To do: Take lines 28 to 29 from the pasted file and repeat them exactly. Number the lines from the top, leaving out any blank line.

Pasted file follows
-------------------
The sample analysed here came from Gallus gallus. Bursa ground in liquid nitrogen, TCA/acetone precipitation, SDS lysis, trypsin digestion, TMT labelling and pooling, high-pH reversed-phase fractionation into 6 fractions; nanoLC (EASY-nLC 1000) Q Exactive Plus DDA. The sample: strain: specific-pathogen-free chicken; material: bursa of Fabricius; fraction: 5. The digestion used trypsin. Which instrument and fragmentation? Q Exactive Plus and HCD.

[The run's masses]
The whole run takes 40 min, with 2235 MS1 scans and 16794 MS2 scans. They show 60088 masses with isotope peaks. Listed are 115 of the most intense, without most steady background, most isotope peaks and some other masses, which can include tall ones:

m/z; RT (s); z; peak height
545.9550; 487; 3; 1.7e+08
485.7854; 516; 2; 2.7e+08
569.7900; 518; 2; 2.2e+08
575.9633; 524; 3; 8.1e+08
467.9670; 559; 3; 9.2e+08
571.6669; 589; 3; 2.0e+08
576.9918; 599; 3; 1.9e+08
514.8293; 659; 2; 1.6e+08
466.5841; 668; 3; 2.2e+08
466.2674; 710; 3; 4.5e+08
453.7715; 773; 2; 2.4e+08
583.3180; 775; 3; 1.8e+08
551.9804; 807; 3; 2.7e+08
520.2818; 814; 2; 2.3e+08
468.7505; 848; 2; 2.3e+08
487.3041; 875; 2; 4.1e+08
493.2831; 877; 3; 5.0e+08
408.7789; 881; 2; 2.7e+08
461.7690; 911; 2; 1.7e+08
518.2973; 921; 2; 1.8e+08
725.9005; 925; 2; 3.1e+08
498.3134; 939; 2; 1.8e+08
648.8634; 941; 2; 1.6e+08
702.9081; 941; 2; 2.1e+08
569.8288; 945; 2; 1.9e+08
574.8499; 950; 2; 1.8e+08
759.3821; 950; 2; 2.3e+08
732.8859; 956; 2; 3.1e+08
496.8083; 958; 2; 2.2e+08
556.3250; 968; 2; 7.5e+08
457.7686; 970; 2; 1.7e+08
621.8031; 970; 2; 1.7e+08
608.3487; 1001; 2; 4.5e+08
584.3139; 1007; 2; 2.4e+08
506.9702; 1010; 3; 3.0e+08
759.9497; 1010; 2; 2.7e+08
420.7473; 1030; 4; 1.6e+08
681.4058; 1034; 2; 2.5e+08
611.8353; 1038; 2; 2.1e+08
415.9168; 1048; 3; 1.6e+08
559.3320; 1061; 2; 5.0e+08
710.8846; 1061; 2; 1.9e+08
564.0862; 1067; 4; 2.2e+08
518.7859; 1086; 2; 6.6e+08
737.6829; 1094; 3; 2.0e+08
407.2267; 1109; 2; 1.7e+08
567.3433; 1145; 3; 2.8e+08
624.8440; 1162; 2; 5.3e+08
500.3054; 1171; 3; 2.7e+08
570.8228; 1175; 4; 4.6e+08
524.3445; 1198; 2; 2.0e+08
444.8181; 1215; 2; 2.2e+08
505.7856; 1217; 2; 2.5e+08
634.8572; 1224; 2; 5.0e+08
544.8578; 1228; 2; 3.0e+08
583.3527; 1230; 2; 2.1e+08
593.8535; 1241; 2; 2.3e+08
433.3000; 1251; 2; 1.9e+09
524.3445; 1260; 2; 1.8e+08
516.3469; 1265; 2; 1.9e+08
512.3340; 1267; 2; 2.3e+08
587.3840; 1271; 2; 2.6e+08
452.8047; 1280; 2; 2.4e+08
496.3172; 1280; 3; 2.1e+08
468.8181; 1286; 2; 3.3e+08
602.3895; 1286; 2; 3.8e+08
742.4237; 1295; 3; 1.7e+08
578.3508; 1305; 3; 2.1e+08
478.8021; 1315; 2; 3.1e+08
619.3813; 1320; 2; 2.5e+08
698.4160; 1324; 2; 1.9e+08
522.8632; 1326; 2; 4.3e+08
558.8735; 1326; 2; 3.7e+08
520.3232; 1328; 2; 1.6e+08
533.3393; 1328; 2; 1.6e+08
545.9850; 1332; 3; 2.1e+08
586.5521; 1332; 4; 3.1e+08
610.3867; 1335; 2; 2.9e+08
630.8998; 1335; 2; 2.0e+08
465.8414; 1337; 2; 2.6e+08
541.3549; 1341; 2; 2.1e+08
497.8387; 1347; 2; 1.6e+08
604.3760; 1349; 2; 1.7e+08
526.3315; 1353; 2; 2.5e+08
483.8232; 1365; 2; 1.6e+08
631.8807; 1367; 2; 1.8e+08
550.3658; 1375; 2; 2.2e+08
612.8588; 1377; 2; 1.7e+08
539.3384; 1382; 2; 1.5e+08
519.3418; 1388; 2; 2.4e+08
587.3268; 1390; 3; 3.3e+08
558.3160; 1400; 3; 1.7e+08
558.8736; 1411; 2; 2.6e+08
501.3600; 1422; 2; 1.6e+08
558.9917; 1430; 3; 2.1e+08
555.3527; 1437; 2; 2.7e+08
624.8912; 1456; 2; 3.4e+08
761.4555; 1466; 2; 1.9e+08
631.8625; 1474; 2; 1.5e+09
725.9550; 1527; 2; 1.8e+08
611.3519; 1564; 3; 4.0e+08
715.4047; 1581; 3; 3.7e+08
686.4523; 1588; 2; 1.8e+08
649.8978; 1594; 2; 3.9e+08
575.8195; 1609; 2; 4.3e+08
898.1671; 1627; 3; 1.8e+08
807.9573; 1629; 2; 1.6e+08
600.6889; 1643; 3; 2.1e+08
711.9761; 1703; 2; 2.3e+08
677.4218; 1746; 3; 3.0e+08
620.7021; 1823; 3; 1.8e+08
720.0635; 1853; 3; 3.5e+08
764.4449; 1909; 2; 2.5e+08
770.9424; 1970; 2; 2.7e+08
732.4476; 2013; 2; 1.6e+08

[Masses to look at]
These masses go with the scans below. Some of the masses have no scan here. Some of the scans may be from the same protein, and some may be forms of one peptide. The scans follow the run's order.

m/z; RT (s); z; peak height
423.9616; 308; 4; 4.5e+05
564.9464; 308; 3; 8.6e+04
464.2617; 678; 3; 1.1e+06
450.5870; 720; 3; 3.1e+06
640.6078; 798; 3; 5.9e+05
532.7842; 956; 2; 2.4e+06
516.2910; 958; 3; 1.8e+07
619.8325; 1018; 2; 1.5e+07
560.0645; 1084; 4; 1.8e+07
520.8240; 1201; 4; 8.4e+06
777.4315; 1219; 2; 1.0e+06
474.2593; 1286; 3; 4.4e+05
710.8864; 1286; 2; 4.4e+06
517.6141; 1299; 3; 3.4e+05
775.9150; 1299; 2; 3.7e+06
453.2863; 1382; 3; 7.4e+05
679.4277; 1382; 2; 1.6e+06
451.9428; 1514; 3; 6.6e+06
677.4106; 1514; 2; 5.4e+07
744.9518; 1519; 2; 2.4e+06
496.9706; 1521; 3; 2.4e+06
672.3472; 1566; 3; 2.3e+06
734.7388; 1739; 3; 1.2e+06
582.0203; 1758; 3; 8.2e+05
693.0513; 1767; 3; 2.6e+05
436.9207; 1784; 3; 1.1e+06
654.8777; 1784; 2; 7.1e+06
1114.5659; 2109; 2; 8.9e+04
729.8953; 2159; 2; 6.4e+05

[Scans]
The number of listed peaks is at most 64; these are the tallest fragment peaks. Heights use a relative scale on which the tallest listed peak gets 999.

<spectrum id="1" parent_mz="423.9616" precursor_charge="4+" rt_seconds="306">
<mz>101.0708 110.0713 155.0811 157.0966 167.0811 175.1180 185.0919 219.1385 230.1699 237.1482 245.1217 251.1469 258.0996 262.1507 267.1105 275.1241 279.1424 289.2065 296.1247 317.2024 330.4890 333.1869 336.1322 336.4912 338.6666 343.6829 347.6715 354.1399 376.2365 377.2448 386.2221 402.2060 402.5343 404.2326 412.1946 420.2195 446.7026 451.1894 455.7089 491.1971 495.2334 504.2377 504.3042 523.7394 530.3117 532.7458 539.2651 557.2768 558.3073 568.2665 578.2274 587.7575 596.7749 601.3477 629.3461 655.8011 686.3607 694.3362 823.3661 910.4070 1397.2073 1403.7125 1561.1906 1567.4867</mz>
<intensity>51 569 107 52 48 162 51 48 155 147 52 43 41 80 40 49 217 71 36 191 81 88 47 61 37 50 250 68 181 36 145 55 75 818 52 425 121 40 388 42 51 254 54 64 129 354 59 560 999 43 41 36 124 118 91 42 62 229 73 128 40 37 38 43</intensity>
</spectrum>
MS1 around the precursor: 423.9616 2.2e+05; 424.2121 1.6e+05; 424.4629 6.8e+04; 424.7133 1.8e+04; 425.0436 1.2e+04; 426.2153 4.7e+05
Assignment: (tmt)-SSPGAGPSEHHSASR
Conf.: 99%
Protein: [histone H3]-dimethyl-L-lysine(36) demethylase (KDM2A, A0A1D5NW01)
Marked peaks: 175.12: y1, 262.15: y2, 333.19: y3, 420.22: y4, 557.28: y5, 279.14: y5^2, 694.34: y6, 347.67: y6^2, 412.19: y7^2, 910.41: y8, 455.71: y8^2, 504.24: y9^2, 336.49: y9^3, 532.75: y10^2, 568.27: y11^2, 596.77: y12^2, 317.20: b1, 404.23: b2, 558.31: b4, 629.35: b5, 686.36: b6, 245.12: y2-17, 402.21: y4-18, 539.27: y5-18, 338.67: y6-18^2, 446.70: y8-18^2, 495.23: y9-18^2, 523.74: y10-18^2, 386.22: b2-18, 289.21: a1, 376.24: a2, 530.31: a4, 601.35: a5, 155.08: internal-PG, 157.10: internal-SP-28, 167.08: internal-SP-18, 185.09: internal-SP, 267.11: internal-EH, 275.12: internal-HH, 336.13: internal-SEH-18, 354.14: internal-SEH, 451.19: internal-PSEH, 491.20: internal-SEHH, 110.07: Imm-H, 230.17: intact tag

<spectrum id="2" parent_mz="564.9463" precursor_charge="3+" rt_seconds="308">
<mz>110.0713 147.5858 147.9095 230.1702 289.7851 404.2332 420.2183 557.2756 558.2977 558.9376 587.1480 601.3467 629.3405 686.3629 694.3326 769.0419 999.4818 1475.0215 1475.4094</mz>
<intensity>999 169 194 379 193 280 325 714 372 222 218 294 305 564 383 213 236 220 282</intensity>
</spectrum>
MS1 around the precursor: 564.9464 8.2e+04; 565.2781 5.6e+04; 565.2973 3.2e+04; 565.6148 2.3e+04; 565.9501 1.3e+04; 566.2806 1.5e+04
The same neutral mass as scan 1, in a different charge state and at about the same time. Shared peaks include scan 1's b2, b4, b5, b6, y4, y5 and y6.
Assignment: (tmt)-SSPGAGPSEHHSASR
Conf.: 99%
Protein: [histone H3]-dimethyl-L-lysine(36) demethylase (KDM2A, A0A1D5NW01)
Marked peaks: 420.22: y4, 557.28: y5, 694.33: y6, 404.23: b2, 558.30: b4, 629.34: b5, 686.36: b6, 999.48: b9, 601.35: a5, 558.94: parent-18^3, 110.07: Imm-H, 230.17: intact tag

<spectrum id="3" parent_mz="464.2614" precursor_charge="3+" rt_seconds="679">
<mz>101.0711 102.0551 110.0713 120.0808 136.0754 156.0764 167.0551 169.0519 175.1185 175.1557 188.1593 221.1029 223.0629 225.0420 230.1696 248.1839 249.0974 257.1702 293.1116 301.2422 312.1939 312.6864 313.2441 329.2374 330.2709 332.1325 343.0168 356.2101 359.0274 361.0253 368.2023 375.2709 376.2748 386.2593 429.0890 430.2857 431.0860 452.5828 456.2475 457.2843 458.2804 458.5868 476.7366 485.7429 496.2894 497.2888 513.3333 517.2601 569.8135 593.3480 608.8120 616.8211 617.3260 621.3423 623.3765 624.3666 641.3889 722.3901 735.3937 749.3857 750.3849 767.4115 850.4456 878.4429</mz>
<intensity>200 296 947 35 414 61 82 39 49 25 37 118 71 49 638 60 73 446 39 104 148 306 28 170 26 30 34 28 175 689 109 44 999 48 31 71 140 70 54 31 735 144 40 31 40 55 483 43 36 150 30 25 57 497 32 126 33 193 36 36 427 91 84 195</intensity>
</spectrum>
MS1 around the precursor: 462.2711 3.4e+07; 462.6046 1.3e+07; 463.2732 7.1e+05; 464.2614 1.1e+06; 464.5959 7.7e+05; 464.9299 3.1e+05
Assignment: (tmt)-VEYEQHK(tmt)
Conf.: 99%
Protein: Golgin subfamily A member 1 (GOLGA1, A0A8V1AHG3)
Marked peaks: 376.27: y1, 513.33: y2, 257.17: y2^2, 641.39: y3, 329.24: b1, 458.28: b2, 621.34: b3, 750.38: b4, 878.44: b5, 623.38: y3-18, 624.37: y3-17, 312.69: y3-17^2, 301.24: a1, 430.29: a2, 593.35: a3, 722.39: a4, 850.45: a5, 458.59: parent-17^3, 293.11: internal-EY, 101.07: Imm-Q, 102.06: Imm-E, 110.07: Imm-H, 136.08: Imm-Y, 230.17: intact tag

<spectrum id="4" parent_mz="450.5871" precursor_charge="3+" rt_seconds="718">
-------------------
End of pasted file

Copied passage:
702.9081; 941; 2; 2.1e+08
569.8288; 945; 2; 1.9e+08